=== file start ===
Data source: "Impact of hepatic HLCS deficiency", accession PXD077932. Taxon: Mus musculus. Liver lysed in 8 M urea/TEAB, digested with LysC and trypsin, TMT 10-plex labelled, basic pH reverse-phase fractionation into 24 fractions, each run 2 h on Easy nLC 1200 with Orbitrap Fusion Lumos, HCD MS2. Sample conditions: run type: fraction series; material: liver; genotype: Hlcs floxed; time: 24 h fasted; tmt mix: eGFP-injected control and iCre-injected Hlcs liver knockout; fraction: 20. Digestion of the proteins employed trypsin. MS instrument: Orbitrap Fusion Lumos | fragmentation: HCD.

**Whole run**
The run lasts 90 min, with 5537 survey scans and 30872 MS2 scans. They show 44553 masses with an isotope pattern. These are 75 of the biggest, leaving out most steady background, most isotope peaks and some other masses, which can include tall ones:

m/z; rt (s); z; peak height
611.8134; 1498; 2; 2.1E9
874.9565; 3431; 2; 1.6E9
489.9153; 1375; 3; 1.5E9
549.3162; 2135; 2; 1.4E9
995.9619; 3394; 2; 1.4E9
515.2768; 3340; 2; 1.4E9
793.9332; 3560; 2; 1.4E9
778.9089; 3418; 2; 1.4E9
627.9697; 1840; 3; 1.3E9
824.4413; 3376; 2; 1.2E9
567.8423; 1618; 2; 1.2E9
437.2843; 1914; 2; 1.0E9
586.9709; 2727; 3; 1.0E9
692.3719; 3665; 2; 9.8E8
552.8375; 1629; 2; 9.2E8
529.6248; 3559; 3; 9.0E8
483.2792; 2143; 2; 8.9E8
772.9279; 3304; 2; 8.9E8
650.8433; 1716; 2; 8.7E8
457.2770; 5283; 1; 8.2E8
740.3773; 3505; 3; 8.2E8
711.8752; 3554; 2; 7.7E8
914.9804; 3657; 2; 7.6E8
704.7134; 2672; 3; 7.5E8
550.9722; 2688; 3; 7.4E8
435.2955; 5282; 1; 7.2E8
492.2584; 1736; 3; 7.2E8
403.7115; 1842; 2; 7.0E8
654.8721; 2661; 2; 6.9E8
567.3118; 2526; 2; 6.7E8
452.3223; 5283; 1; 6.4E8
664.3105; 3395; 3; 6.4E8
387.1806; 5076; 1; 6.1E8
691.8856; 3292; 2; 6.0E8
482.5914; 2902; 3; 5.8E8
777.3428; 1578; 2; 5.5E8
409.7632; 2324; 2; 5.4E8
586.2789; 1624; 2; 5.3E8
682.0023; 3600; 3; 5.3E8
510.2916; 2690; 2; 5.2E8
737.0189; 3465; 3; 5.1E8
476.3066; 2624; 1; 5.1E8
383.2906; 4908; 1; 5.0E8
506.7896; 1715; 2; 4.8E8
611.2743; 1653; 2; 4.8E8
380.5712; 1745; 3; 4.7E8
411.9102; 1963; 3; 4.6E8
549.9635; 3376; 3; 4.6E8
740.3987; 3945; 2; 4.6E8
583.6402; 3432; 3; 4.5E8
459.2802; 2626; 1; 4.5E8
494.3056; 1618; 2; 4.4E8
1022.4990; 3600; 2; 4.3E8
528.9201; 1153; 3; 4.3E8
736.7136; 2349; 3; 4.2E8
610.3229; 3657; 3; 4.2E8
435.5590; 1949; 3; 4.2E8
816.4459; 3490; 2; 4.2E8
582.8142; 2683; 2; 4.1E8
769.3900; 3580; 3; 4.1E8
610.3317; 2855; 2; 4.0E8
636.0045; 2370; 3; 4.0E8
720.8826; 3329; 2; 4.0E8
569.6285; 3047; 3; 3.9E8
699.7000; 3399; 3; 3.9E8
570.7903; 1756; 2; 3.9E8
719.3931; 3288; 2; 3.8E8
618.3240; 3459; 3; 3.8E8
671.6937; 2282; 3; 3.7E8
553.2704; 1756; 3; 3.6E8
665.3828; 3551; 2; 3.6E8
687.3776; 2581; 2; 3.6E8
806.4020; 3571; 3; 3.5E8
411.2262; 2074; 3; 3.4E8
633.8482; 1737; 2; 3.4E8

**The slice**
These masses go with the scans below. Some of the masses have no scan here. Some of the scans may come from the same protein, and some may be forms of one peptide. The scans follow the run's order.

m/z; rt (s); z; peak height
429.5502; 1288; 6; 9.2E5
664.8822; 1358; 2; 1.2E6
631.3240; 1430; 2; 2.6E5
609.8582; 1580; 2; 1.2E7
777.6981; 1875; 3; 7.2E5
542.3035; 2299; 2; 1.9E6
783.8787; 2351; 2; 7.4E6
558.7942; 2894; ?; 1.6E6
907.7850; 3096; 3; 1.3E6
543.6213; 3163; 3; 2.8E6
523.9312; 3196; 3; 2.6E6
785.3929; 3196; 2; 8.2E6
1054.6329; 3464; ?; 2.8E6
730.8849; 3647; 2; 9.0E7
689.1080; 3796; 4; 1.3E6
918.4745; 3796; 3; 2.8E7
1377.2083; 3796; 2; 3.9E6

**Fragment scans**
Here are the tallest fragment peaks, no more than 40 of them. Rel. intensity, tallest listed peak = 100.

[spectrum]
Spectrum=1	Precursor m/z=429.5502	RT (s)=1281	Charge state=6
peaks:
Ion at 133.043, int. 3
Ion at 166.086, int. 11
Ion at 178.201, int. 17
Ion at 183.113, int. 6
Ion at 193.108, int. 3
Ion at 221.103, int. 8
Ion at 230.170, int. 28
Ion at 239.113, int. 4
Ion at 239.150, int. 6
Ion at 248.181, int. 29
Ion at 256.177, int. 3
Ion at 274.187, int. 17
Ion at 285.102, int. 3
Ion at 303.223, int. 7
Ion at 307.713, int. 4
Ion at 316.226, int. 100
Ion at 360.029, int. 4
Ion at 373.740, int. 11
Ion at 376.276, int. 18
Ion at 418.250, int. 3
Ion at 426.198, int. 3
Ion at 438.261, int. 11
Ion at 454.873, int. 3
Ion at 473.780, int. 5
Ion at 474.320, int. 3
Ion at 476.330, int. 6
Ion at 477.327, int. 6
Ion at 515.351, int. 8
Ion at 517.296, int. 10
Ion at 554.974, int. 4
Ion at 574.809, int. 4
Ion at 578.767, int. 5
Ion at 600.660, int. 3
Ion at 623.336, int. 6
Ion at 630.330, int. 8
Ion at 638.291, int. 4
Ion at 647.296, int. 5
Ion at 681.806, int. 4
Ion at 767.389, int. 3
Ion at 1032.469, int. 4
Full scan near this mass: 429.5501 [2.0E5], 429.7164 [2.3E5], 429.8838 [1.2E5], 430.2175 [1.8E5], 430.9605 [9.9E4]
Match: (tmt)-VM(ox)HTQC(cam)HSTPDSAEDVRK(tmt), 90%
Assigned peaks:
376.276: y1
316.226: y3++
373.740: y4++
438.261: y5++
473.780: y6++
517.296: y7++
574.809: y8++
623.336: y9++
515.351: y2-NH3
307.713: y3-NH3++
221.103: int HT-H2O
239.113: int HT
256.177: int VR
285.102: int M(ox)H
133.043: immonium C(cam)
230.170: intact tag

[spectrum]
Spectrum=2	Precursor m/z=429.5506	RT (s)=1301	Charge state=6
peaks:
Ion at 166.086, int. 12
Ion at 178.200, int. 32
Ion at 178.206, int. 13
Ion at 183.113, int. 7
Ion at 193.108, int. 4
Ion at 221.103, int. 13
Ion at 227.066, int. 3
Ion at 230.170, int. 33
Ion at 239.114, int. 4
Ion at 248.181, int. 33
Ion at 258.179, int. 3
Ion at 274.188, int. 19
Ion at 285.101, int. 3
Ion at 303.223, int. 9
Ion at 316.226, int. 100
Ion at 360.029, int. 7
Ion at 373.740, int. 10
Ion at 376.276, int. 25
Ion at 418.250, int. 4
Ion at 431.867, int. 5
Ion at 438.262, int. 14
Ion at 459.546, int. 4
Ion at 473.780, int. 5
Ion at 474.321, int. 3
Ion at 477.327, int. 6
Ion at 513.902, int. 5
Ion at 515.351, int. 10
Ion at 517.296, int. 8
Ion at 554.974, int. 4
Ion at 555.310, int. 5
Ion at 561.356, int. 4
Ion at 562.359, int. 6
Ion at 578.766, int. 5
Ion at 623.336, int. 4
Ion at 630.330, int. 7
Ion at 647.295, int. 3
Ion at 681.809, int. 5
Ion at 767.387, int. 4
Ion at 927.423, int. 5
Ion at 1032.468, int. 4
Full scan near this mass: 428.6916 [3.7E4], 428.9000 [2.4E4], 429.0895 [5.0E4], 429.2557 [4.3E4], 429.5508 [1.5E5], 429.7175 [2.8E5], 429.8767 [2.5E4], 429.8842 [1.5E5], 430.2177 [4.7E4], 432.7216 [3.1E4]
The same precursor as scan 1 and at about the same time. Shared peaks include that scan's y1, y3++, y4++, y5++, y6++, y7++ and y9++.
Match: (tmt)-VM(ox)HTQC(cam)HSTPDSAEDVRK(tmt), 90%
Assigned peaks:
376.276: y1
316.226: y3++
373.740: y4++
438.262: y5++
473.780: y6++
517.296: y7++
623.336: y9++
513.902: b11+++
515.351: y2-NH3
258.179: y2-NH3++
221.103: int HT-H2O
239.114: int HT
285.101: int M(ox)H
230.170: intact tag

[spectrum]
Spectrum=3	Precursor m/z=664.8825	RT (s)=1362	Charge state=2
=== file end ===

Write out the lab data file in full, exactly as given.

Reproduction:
Data source: "Impact of hepatic HLCS deficiency", accession PXD077932. Taxon: Mus musculus. Liver lysed in 8 M urea/TEAB, digested with LysC and trypsin, TMT 10-plex labelled, basic pH reverse-phase fractionation into 24 fractions, each run 2 h on Easy nLC 1200 with Orbitrap Fusion Lumos, HCD MS2. Sample conditions: run type: fraction series; material: liver; genotype: Hlcs floxed; time: 24 h fasted; tmt mix: eGFP-injected control and iCre-injected Hlcs liver knockout; fraction: 20. Digestion of the proteins employed trypsin. MS instrument: Orbitrap Fusion Lumos | fragmentation: HCD.

**Whole run**
The run lasts 90 min, with 5537 survey scans and 30872 MS2 scans. They show 44553 masses with an isotope pattern. These are 75 of the biggest, leaving out most steady background, most isotope peaks and some other masses, which can include tall ones:

m/z; rt (s); z; peak height
611.8134; 1498; 2; 2.1E9
874.9565; 3431; 2; 1.6E9
489.9153; 1375; 3; 1.5E9
549.3162; 2135; 2; 1.4E9
995.9619; 3394; 2; 1.4E9
515.2768; 3340; 2; 1.4E9
793.9332; 3560; 2; 1.4E9
778.9089; 3418; 2; 1.4E9
627.9697; 1840; 3; 1.3E9
824.4413; 3376; 2; 1.2E9
567.8423; 1618; 2; 1.2E9
437.2843; 1914; 2; 1.0E9
586.9709; 2727; 3; 1.0E9
692.3719; 3665; 2; 9.8E8
552.8375; 1629; 2; 9.2E8
529.6248; 3559; 3; 9.0E8
483.2792; 2143; 2; 8.9E8
772.9279; 3304; 2; 8.9E8
650.8433; 1716; 2; 8.7E8
457.2770; 5283; 1; 8.2E8
740.3773; 3505; 3; 8.2E8
711.8752; 3554; 2; 7.7E8
914.9804; 3657; 2; 7.6E8
704.7134; 2672; 3; 7.5E8
550.9722; 2688; 3; 7.4E8
435.2955; 5282; 1; 7.2E8
492.2584; 1736; 3; 7.2E8
403.7115; 1842; 2; 7.0E8
654.8721; 2661; 2; 6.9E8
567.3118; 2526; 2; 6.7E8
452.3223; 5283; 1; 6.4E8
664.3105; 3395; 3; 6.4E8
387.1806; 5076; 1; 6.1E8
691.8856; 3292; 2; 6.0E8
482.5914; 2902; 3; 5.8E8
777.3428; 1578; 2; 5.5E8
409.7632; 2324; 2; 5.4E8
586.2789; 1624; 2; 5.3E8
682.0023; 3600; 3; 5.3E8
510.2916; 2690; 2; 5.2E8
737.0189; 3465; 3; 5.1E8
476.3066; 2624; 1; 5.1E8
383.2906; 4908; 1; 5.0E8
506.7896; 1715; 2; 4.8E8
611.2743; 1653; 2; 4.8E8
380.5712; 1745; 3; 4.7E8
411.9102; 1963; 3; 4.6E8
549.9635; 3376; 3; 4.6E8
740.3987; 3945; 2; 4.6E8
583.6402; 3432; 3; 4.5E8
459.2802; 2626; 1; 4.5E8
494.3056; 1618; 2; 4.4E8
1022.4990; 3600; 2; 4.3E8
528.9201; 1153; 3; 4.3E8
736.7136; 2349; 3; 4.2E8
610.3229; 3657; 3; 4.2E8
435.5590; 1949; 3; 4.2E8
816.4459; 3490; 2; 4.2E8
582.8142; 2683; 2; 4.1E8
769.3900; 3580; 3; 4.1E8
610.3317; 2855; 2; 4.0E8
636.0045; 2370; 3; 4.0E8
720.8826; 3329; 2; 4.0E8
569.6285; 3047; 3; 3.9E8
699.7000; 3399; 3; 3.9E8
570.7903; 1756; 2; 3.9E8
719.3931; 3288; 2; 3.8E8
618.3240; 3459; 3; 3.8E8
671.6937; 2282; 3; 3.7E8
553.2704; 1756; 3; 3.6E8
665.3828; 3551; 2; 3.6E8
687.3776; 2581; 2; 3.6E8
806.4020; 3571; 3; 3.5E8
411.2262; 2074; 3; 3.4E8
633.8482; 1737; 2; 3.4E8

**The slice**
These masses go with the scans below. Some of the masses have no scan here. Some of the scans may come from the same protein, and some may be forms of one peptide. The scans follow the run's order.

m/z; rt (s); z; peak height
429.5502; 1288; 6; 9.2E5
664.8822; 1358; 2; 1.2E6
631.3240; 1430; 2; 2.6E5
609.8582; 1580; 2; 1.2E7
777.6981; 1875; 3; 7.2E5
542.3035; 2299; 2; 1.9E6
783.8787; 2351; 2; 7.4E6
558.7942; 2894; ?; 1.6E6
907.7850; 3096; 3; 1.3E6
543.6213; 3163; 3; 2.8E6
523.9312; 3196; 3; 2.6E6
785.3929; 3196; 2; 8.2E6
1054.6329; 3464; ?; 2.8E6
730.8849; 3647; 2; 9.0E7
689.1080; 3796; 4; 1.3E6
918.4745; 3796; 3; 2.8E7
1377.2083; 3796; 2; 3.9E6

**Fragment scans**
Here are the tallest fragment peaks, no more than 40 of them. Rel. intensity, tallest listed peak = 100.

[spectrum]
Spectrum=1	Precursor m/z=429.5502	RT (s)=1281	Charge state=6
peaks:
Ion at 133.043, int. 3
Ion at 166.086, int. 11
Ion at 178.201, int. 17
Ion at 183.113, int. 6
Ion at 193.108, int. 3
Ion at 221.103, int. 8
Ion at 230.170, int. 28
Ion at 239.113, int. 4
Ion at 239.150, int. 6
Ion at 248.181, int. 29
Ion at 256.177, int. 3
Ion at 274.187, int. 17
Ion at 285.102, int. 3
Ion at 303.223, int. 7
Ion at 307.713, int. 4
Ion at 316.226, int. 100
Ion at 360.029, int. 4
Ion at 373.740, int. 11
Ion at 376.276, int. 18
Ion at 418.250, int. 3
Ion at 426.198, int. 3
Ion at 438.261, int. 11
Ion at 454.873, int. 3
Ion at 473.780, int. 5
Ion at 474.320, int. 3
Ion at 476.330, int. 6
Ion at 477.327, int. 6
Ion at 515.351, int. 8
Ion at 517.296, int. 10
Ion at 554.974, int. 4
Ion at 574.809, int. 4
Ion at 578.767, int. 5
Ion at 600.660, int. 3
Ion at 623.336, int. 6
Ion at 630.330, int. 8
Ion at 638.291, int. 4
Ion at 647.296, int. 5
Ion at 681.806, int. 4
Ion at 767.389, int. 3
Ion at 1032.469, int. 4
Full scan near this mass: 429.5501 [2.0E5], 429.7164 [2.3E5], 429.8838 [1.2E5], 430.2175 [1.8E5], 430.9605 [9.9E4]
Match: (tmt)-VM(ox)HTQC(cam)HSTPDSAEDVRK(tmt), 90%
Assigned peaks:
376.276: y1
316.226: y3++
373.740: y4++
438.261: y5++
473.780: y6++
517.296: y7++
574.809: y8++
623.336: y9++
515.351: y2-NH3
307.713: y3-NH3++
221.103: int HT-H2O
239.113: int HT
256.177: int VR
285.102: int M(ox)H
133.043: immonium C(cam)
230.170: intact tag

[spectrum]
Spectrum=2	Precursor m/z=429.5506	RT (s)=1301	Charge state=6
peaks:
Ion at 166.086, int. 12
Ion at 178.200, int. 32
Ion at 178.206, int. 13
Ion at 183.113, int. 7
Ion at 193.108, int. 4
Ion at 221.103, int. 13
Ion at 227.066, int. 3
Ion at 230.170, int. 33
Ion at 239.114, int. 4
Ion at 248.181, int. 33
Ion at 258.179, int. 3
Ion at 274.188, int. 19
Ion at 285.101, int. 3
Ion at 303.223, int. 9
Ion at 316.226, int. 100
Ion at 360.029, int. 7
Ion at 373.740, int. 10
Ion at 376.276, int. 25
Ion at 418.250, int. 4
Ion at 431.867, int. 5
Ion at 438.262, int. 14
Ion at 459.546, int. 4
Ion at 473.780, int. 5
Ion at 474.321, int. 3
Ion at 477.327, int. 6
Ion at 513.902, int. 5
Ion at 515.351, int. 10
Ion at 517.296, int. 8
Ion at 554.974, int. 4
Ion at 555.310, int. 5
Ion at 561.356, int. 4
Ion at 562.359, int. 6
Ion at 578.766, int. 5
Ion at 623.336, int. 4
Ion at 630.330, int. 7
Ion at 647.295, int. 3
Ion at 681.809, int. 5
Ion at 767.387, int. 4
Ion at 927.423, int. 5
Ion at 1032.468, int. 4
Full scan near this mass: 428.6916 [3.7E4], 428.9000 [2.4E4], 429.0895 [5.0E4], 429.2557 [4.3E4], 429.5508 [1.5E5], 429.7175 [2.8E5], 429.8767 [2.5E4], 429.8842 [1.5E5], 430.2177 [4.7E4], 432.7216 [3.1E4]
The same precursor as scan 1 and at about the same time. Shared peaks include that scan's y1, y3++, y4++, y5++, y6++, y7++ and y9++.
Match: (tmt)-VM(ox)HTQC(cam)HSTPDSAEDVRK(tmt), 90%
Assigned peaks:
376.276: y1
316.226: y3++
373.740: y4++
438.262: y5++
473.780: y6++
517.296: y7++
623.336: y9++
513.902: b11+++
515.351: y2-NH3
258.179: y2-NH3++
221.103: int HT-H2O
239.114: int HT
285.101: int M(ox)H
230.170: intact tag

[spectrum]
Spectrum=3	Precursor m/z=664.8825	RT (s)=1362	Charge state=2